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The Night Watch by Sarah Waters

The Night Watch (original 2006; edition 2006)

by Sarah Waters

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3,2591151,694 (3.7)476
Title:The Night Watch
Authors:Sarah Waters
Info:Riverhead Trade (2006), Edition: X, Paperback, 544 pages
Collections:Your library
Tags:GLBTRT, Stonewall Book Awards, Stonewall Honor Books in Literature, 2007

Work details

The Night Watch by Sarah Waters (2006)

  1. 50
    Fingersmith by Sarah Waters (withwill)
  2. 10
    Fault Lines by Nancy Huston (jayne_charles)
    jayne_charles: Both employ reverse chronology to tell a story with its roots in WWII
  3. 00
    The Very Thought of You by Rosie Alison (mrstreme)
  4. 00
    Code Name Verity by Elizabeth Wein (ebr_aumkw, kgriffith)
  5. 13
    The Postmistress by Sarah Blake (kiwiflowa)
    kiwiflowa: both have female protagonists and are about the London Blitz during WWII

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Showing 1-5 of 108 (next | show all)
The Night Watch follows the intertwined lives of several people -- mostly women -- in London during and after WWII. All of whom have secrets, or parts of their lives the rest of the world would consider unacceptable: homosexuality, affairs, a stint in jail...

It's an interestingly structured novel, as it's divided into three parts, each of which takes place three years before the previous one, making it a sort of journey backwards through these characters' lives. It's a structure that works remarkably well; I was always interested in what was happening to the characters at the current point in the narrative, but also curious to learn the details of past events and what led them from point A to point B. And the way the novel leaves us with the beginnings of things we've already seen the ending (or at least the evolution) of is rather poignant.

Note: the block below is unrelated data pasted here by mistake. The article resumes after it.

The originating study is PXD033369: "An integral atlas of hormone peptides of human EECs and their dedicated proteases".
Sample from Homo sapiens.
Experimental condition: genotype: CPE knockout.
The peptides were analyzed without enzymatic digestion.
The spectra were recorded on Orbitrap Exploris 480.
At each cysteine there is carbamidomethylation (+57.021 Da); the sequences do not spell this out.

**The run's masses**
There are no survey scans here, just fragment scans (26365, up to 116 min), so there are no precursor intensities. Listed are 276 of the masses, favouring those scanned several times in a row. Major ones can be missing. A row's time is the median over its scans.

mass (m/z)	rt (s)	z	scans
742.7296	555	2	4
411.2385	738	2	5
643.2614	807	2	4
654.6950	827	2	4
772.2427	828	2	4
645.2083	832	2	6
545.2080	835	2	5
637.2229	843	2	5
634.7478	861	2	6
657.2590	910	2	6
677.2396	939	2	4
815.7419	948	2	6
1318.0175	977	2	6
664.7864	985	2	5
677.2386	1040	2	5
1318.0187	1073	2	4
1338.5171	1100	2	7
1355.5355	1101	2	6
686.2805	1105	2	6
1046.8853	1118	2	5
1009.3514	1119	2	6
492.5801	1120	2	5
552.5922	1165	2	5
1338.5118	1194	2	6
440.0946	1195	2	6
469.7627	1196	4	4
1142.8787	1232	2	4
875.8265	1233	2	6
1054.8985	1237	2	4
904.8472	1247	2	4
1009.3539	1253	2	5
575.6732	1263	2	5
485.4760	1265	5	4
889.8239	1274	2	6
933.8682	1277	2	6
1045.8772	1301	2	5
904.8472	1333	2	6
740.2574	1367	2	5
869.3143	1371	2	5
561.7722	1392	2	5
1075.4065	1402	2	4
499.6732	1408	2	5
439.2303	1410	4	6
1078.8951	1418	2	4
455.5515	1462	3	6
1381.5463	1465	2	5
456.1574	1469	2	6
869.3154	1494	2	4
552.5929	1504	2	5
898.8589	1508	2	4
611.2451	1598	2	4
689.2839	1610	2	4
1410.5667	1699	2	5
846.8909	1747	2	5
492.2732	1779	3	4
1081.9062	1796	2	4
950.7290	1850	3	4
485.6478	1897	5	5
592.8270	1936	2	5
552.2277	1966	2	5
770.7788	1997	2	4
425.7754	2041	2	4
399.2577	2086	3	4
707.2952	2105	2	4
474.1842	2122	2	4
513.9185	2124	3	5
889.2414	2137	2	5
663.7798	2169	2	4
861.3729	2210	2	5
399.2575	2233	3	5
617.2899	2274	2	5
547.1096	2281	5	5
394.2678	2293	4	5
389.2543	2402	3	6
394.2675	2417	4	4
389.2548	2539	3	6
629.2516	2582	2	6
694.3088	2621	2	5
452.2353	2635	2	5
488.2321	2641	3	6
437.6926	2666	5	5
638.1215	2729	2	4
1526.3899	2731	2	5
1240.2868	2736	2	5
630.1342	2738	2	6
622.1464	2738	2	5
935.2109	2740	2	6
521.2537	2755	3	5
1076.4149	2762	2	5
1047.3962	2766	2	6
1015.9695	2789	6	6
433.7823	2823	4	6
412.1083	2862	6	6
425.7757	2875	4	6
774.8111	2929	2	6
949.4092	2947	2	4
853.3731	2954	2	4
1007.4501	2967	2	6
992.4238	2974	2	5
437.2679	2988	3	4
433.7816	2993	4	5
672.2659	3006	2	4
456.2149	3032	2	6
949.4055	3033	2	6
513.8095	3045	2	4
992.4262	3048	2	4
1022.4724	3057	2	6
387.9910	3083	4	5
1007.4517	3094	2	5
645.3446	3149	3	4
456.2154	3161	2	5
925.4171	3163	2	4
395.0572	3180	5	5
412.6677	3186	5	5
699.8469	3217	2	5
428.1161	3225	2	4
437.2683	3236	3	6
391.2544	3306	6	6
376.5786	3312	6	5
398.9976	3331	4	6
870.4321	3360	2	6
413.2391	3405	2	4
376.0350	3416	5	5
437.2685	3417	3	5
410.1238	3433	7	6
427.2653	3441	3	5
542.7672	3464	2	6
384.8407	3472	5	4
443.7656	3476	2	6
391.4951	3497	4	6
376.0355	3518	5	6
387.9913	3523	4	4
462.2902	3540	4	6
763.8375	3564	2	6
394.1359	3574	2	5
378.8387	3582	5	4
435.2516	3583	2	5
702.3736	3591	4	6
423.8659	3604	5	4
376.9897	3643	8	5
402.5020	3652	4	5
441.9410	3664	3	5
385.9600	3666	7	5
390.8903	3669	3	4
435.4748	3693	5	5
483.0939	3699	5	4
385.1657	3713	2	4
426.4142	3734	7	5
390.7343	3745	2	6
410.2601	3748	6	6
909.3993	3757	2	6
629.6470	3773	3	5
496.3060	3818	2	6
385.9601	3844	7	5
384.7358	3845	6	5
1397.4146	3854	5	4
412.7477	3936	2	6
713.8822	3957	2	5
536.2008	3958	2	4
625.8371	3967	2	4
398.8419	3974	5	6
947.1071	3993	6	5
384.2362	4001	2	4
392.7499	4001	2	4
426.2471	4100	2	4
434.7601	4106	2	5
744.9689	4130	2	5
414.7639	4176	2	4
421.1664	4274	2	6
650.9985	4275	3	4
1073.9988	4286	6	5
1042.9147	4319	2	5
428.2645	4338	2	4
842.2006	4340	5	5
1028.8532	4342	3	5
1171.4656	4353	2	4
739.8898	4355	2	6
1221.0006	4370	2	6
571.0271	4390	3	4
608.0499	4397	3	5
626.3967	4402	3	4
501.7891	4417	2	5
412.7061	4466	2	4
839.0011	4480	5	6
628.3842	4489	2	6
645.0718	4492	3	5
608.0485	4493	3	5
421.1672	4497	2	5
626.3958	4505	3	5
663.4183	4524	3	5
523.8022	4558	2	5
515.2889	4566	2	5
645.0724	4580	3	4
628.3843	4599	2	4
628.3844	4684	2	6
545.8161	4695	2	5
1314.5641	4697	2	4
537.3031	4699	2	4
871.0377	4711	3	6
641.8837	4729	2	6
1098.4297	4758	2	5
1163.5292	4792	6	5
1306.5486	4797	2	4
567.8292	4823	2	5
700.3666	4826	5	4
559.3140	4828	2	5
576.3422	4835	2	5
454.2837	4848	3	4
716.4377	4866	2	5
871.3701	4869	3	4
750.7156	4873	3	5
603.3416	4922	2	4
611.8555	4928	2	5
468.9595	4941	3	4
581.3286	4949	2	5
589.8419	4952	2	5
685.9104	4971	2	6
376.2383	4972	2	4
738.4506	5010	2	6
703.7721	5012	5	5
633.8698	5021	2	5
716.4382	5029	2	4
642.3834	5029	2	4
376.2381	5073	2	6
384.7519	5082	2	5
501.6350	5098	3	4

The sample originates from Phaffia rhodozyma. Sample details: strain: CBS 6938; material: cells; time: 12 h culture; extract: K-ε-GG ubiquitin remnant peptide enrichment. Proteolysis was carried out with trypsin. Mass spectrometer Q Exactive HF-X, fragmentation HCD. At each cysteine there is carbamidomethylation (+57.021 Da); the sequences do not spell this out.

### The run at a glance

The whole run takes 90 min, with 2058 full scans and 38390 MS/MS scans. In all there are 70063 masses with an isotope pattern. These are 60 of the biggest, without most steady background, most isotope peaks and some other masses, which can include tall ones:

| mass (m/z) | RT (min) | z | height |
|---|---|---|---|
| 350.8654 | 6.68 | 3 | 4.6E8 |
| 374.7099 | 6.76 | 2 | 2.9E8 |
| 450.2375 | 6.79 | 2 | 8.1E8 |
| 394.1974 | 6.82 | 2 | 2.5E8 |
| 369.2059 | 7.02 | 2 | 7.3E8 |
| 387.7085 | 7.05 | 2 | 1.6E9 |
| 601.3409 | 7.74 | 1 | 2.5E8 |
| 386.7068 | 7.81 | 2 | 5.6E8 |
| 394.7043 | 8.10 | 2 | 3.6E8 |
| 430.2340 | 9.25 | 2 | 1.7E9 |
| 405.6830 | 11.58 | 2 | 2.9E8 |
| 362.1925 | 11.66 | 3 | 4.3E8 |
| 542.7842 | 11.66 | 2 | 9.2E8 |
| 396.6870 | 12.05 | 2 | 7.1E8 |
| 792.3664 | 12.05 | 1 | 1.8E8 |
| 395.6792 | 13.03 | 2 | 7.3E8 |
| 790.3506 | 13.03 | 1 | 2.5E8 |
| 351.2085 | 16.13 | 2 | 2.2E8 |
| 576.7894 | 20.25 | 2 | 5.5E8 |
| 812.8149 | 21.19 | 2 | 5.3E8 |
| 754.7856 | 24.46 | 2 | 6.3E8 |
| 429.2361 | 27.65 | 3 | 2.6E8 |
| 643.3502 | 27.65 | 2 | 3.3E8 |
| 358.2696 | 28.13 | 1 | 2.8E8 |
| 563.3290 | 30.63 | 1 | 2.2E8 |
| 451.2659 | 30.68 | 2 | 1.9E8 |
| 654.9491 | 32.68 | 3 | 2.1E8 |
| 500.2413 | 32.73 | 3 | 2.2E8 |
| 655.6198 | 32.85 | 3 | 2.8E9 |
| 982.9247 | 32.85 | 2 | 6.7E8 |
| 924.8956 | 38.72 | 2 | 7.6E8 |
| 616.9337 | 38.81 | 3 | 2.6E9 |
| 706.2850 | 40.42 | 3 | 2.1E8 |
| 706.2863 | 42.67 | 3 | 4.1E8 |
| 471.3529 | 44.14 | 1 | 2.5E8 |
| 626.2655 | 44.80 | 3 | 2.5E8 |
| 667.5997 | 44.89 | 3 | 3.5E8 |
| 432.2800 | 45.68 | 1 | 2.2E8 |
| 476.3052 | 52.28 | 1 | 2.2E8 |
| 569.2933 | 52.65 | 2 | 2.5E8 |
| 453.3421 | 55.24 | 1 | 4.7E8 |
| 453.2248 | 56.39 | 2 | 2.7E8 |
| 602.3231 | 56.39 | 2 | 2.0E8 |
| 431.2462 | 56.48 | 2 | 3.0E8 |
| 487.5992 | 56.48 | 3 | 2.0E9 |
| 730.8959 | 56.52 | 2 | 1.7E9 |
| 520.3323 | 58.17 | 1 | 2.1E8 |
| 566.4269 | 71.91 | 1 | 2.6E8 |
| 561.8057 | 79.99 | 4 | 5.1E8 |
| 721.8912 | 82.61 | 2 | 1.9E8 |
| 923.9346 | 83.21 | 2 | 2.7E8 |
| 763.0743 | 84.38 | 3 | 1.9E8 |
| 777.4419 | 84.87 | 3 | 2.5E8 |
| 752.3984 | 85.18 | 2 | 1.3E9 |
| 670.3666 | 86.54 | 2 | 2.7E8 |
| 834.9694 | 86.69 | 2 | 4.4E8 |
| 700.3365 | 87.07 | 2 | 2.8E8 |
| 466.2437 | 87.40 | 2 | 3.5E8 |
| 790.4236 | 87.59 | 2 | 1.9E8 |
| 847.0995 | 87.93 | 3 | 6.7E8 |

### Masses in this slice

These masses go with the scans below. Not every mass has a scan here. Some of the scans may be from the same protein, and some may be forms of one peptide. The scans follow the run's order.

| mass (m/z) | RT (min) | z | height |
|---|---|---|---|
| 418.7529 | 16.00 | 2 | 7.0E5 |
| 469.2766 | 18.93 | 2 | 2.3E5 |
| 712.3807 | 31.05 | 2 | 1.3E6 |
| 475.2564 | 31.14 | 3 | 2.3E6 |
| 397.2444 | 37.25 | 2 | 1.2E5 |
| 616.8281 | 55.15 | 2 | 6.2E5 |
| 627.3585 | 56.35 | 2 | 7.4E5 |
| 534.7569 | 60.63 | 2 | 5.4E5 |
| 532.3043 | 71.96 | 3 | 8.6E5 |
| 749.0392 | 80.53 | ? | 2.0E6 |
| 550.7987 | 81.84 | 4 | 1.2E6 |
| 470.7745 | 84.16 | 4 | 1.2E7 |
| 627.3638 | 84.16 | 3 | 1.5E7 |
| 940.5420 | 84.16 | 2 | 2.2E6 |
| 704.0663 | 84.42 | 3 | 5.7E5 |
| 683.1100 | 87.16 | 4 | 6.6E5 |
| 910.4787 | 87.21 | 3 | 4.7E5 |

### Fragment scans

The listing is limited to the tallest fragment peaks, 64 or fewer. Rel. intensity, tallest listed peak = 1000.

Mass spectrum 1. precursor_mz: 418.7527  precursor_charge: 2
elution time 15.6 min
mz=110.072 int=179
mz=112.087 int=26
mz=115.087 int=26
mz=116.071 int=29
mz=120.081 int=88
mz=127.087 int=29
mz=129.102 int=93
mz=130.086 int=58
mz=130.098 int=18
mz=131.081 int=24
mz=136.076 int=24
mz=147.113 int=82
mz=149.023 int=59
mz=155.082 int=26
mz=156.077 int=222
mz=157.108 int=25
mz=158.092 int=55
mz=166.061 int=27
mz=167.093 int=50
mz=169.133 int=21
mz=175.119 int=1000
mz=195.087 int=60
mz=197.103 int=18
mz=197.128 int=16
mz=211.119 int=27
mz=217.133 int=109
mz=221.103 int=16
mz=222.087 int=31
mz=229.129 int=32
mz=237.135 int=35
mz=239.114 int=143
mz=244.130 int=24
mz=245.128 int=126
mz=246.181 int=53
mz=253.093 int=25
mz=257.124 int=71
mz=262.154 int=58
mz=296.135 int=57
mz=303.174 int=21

I didn't find it quite as addictively compelling as the other two of Waters' novels that I've read -- Fingersmith and The Little Stranger -- but for a novel that's character- rather than plot-based, it's a remarkably fast read. And I find myself extremely impressed, this time, by how well Waters captures ordinary, realistic, awkward moments, in relationships in sex, and in life. There were a few places where I found that realism almost painful, but always in a good way. ( )
1 vote bragan | Apr 17, 2015 |
I slogged my way through the last 50 pages of [Night Watch] and would put this title in the same box as Penelope Lively's [Consequences] - the boring box. I appreciate Waters attempt to do something different with the structure of the novel - moving from present to past rather than the more common past to present timeline, but it just doesn't work because the writing is not up to the task. As I said earlier this novel is short on plot and long on structure and innovative structure alone cannot carry a novel. In the end the reader has to care about the characters and I just didn't have a feeling for caring for any of them. I only finished the book because I felt that to make an objective judgement and therefore be able to participate in the discussion about Waters and her work I should read the whole thing. I did, but didn't enjoy the experience.